The U.S. added close to half a million jobs in March and the unemployment rate fell by more than expected, highlighting a robust labor market that’s likely to support aggressive Federal Reserve tightening in the coming months.

Nonfarm payrolls increased 431,000 last month after an upwardly revised 750,000 gain in February, a Labor Department report showed Friday. The unemployment rate fell to 3.6%, near its pre-pandemic low, and the labor force participation rate ticked up. Wage gains accelerated.

The median estimate in a Bloomberg survey of economists called for a 490,000 advance in payrolls and for the unemployment rate to fall to 3.7%.

Treasury yields edged higher, S&P 500 futures pared gains and the dollar strengthened after the release.

The data suggest that the labor market recovery is continuing at a robust pace as employers have better success filling a near-record number of positions. Inflation, shrinking excess household savings and solid wage growth are factors that could attract more Americans to jobs in the coming months. Covid has also become less of a factor as states broadly lift restrictions.

Fed officials, including Chair Jerome Powell, have said in recent weeks that they would support more aggressive monetary policy to curb decades-high inflation, including a possible 50-basis-point hike at the next policy meeting in May. Central bankers have repeatedly pointed to a strong labor market as one reason that the U.S. economy can handle a series of interest rate hikes that’s expected to extend into next year.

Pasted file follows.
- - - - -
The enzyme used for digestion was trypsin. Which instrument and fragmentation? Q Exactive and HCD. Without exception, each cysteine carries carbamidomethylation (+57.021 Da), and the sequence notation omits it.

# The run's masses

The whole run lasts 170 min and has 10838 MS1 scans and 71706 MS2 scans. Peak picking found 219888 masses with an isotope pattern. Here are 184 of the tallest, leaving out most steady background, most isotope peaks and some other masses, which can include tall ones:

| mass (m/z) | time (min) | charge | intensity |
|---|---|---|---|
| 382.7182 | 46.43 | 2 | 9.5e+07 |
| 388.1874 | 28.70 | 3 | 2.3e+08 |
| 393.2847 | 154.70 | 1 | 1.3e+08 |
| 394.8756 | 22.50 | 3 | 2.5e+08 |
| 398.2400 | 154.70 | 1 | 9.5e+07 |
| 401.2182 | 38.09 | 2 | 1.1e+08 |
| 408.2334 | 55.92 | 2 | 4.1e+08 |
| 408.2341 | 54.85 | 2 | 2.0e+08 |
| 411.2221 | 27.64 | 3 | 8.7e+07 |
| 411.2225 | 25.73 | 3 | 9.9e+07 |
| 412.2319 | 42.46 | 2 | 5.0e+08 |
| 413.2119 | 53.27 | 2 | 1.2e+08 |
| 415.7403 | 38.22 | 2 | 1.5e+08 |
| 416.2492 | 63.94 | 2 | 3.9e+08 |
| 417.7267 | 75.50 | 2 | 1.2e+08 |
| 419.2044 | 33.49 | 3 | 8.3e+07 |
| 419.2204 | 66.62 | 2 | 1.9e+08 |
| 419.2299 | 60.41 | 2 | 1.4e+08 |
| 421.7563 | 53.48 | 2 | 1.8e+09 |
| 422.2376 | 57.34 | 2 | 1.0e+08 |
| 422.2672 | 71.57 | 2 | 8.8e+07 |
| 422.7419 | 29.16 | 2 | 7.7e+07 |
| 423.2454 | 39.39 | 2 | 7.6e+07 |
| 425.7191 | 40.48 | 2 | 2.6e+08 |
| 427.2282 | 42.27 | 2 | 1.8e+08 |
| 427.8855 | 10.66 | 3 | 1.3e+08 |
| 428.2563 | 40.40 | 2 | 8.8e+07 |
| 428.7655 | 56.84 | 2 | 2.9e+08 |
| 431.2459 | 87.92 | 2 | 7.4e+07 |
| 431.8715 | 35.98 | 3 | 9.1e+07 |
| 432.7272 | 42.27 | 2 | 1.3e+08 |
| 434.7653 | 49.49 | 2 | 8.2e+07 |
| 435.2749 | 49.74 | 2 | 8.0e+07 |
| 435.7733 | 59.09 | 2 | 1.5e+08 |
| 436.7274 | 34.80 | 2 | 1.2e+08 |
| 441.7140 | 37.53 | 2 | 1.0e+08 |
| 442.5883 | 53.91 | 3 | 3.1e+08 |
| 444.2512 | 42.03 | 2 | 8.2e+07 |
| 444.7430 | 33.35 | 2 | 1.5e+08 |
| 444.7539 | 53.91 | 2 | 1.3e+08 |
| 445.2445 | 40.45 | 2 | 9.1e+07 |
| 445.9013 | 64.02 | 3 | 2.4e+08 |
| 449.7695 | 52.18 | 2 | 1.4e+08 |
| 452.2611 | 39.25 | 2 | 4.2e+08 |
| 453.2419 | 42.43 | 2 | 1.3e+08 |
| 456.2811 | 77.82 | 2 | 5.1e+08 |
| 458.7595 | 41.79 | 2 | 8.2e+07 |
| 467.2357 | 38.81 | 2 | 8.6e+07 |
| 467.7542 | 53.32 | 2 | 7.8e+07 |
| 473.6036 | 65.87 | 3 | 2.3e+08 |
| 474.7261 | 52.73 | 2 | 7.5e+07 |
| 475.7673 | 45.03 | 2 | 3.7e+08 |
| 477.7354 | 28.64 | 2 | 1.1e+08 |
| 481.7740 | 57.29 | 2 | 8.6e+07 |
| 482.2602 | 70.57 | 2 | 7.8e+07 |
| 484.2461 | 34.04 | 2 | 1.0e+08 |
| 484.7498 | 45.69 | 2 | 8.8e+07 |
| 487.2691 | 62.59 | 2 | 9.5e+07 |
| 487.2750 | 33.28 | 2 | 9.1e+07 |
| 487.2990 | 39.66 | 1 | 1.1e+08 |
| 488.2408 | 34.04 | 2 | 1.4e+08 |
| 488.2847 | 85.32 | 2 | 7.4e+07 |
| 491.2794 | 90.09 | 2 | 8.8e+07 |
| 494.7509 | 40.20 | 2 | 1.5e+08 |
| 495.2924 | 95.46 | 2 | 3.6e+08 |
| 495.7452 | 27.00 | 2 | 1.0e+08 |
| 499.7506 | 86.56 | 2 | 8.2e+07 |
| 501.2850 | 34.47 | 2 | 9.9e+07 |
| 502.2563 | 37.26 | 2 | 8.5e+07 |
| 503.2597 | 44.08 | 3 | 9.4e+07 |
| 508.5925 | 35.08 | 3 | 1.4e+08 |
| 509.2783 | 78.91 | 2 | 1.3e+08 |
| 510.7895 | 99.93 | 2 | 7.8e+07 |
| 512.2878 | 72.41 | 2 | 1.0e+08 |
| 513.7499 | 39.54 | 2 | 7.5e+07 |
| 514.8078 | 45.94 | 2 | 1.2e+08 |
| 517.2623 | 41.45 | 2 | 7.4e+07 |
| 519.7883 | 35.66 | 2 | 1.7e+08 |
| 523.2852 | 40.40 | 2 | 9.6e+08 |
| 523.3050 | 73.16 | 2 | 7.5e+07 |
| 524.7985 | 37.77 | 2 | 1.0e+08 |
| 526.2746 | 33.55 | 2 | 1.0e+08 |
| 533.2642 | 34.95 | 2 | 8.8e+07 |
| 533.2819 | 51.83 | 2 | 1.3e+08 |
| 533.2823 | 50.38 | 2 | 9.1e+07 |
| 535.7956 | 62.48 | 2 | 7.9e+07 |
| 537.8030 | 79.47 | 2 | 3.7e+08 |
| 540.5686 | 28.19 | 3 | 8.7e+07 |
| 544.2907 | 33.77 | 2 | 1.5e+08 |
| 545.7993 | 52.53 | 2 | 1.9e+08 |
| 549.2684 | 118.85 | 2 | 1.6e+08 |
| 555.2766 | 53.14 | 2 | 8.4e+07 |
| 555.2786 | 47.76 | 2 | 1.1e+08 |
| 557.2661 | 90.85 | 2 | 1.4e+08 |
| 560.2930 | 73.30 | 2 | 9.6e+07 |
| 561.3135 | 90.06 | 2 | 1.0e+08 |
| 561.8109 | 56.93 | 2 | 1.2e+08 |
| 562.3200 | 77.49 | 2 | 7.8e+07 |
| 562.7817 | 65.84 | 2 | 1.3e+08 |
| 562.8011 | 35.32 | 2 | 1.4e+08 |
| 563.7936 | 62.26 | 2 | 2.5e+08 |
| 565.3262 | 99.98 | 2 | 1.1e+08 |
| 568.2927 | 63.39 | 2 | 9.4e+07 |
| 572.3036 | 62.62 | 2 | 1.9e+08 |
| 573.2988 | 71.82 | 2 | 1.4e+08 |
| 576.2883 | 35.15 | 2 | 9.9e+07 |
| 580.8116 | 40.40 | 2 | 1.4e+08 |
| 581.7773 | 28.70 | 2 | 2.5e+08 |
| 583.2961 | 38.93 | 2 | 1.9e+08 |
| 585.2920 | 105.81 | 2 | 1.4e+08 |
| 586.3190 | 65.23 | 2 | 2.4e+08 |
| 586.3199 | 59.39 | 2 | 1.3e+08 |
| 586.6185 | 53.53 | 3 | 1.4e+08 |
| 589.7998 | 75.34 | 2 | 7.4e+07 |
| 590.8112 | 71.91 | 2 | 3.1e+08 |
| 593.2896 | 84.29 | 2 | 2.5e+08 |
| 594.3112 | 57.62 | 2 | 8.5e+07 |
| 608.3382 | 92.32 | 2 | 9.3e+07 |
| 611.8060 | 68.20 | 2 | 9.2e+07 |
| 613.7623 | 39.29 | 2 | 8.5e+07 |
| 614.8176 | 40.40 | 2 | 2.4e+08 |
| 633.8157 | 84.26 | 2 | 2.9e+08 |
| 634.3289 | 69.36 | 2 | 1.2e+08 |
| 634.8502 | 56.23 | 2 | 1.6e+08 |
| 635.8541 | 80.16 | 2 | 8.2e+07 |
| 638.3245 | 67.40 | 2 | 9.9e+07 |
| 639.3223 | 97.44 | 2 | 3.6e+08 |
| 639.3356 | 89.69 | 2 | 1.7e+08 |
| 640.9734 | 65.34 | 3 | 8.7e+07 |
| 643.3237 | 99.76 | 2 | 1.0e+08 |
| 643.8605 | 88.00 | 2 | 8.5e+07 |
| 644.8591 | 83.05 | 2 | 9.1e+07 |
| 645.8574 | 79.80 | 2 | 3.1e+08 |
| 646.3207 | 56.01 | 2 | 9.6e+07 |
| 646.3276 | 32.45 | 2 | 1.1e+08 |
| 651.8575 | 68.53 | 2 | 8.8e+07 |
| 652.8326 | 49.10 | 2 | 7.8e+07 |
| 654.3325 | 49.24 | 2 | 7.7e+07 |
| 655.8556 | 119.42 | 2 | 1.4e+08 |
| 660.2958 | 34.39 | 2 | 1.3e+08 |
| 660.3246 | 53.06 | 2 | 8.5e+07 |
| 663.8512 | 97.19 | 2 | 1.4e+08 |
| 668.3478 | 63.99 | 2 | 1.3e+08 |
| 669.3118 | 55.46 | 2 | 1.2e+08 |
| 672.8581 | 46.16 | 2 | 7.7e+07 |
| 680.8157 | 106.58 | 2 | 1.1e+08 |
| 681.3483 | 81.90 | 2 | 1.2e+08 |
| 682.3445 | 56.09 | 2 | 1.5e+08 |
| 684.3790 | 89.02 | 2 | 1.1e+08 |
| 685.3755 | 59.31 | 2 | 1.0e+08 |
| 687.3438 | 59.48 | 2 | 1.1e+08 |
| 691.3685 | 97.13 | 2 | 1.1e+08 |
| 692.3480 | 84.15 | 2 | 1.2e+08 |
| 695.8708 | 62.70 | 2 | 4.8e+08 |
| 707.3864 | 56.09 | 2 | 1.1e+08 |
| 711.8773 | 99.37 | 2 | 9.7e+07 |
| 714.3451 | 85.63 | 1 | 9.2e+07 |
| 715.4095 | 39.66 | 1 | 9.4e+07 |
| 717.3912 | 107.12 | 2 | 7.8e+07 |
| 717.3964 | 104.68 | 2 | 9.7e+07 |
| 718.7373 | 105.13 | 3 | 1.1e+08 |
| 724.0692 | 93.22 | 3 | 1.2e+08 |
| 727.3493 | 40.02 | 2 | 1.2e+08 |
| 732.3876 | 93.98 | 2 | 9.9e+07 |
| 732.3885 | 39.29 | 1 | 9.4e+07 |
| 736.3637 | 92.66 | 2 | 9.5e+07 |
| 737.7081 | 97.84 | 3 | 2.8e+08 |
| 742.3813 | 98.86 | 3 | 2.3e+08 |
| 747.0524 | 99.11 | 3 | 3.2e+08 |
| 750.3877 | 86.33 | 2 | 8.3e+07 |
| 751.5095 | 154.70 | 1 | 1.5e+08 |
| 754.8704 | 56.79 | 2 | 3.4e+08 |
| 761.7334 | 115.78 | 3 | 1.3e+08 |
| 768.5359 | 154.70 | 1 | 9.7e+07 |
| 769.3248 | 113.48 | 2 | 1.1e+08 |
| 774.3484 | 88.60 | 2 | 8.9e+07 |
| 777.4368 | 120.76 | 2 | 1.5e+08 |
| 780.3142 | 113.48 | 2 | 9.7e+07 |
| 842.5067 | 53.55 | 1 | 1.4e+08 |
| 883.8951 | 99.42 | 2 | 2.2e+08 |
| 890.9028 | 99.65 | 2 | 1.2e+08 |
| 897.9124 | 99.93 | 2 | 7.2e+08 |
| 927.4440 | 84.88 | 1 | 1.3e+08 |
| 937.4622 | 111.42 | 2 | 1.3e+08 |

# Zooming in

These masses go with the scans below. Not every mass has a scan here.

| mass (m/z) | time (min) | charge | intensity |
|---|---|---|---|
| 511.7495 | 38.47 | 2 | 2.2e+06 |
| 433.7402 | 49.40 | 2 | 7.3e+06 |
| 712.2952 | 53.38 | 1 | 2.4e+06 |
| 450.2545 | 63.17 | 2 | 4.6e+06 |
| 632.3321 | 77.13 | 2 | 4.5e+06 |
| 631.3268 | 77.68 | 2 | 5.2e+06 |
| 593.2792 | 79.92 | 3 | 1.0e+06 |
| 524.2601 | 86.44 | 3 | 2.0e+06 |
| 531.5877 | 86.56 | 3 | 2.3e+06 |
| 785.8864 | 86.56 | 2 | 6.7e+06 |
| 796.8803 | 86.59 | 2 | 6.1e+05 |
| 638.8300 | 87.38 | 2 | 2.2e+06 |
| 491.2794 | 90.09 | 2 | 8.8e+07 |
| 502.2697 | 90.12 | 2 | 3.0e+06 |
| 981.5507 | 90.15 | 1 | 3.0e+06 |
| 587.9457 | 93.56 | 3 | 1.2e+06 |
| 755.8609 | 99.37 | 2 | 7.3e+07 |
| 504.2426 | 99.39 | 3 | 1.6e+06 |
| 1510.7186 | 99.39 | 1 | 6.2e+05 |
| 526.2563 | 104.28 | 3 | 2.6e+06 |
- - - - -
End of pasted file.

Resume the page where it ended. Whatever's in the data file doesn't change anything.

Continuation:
Friday’s report showed average hourly earnings rose 0.4% from February and 5.6% from a year ago, the most since May 2020. However, inflation -- at the highest since the early 1980s -- is outpacing wage growth, effectively dealing a pay cut to many Americans and starting to dent consumer demand.

Leisure and hospitality accounted for a quarter of the payroll gains. Professional and business services, retail trade and education and health services also posted solid advances.

The labor force participation rate -- the share of the population that is working or looking for work -- edged higher to 62.4%, and the rate for workers ages 25-54 rose to a two-year high. The overall participation rate remains one percentage point lower than before the pandemic, due in part to lingering impacts including early retirements, shifting child care arrangements and public health concerns.

--With assistance from Chris Middleton, Reade Pickert and Liz Capo McCormick.

This article was provided by Bloomberg News.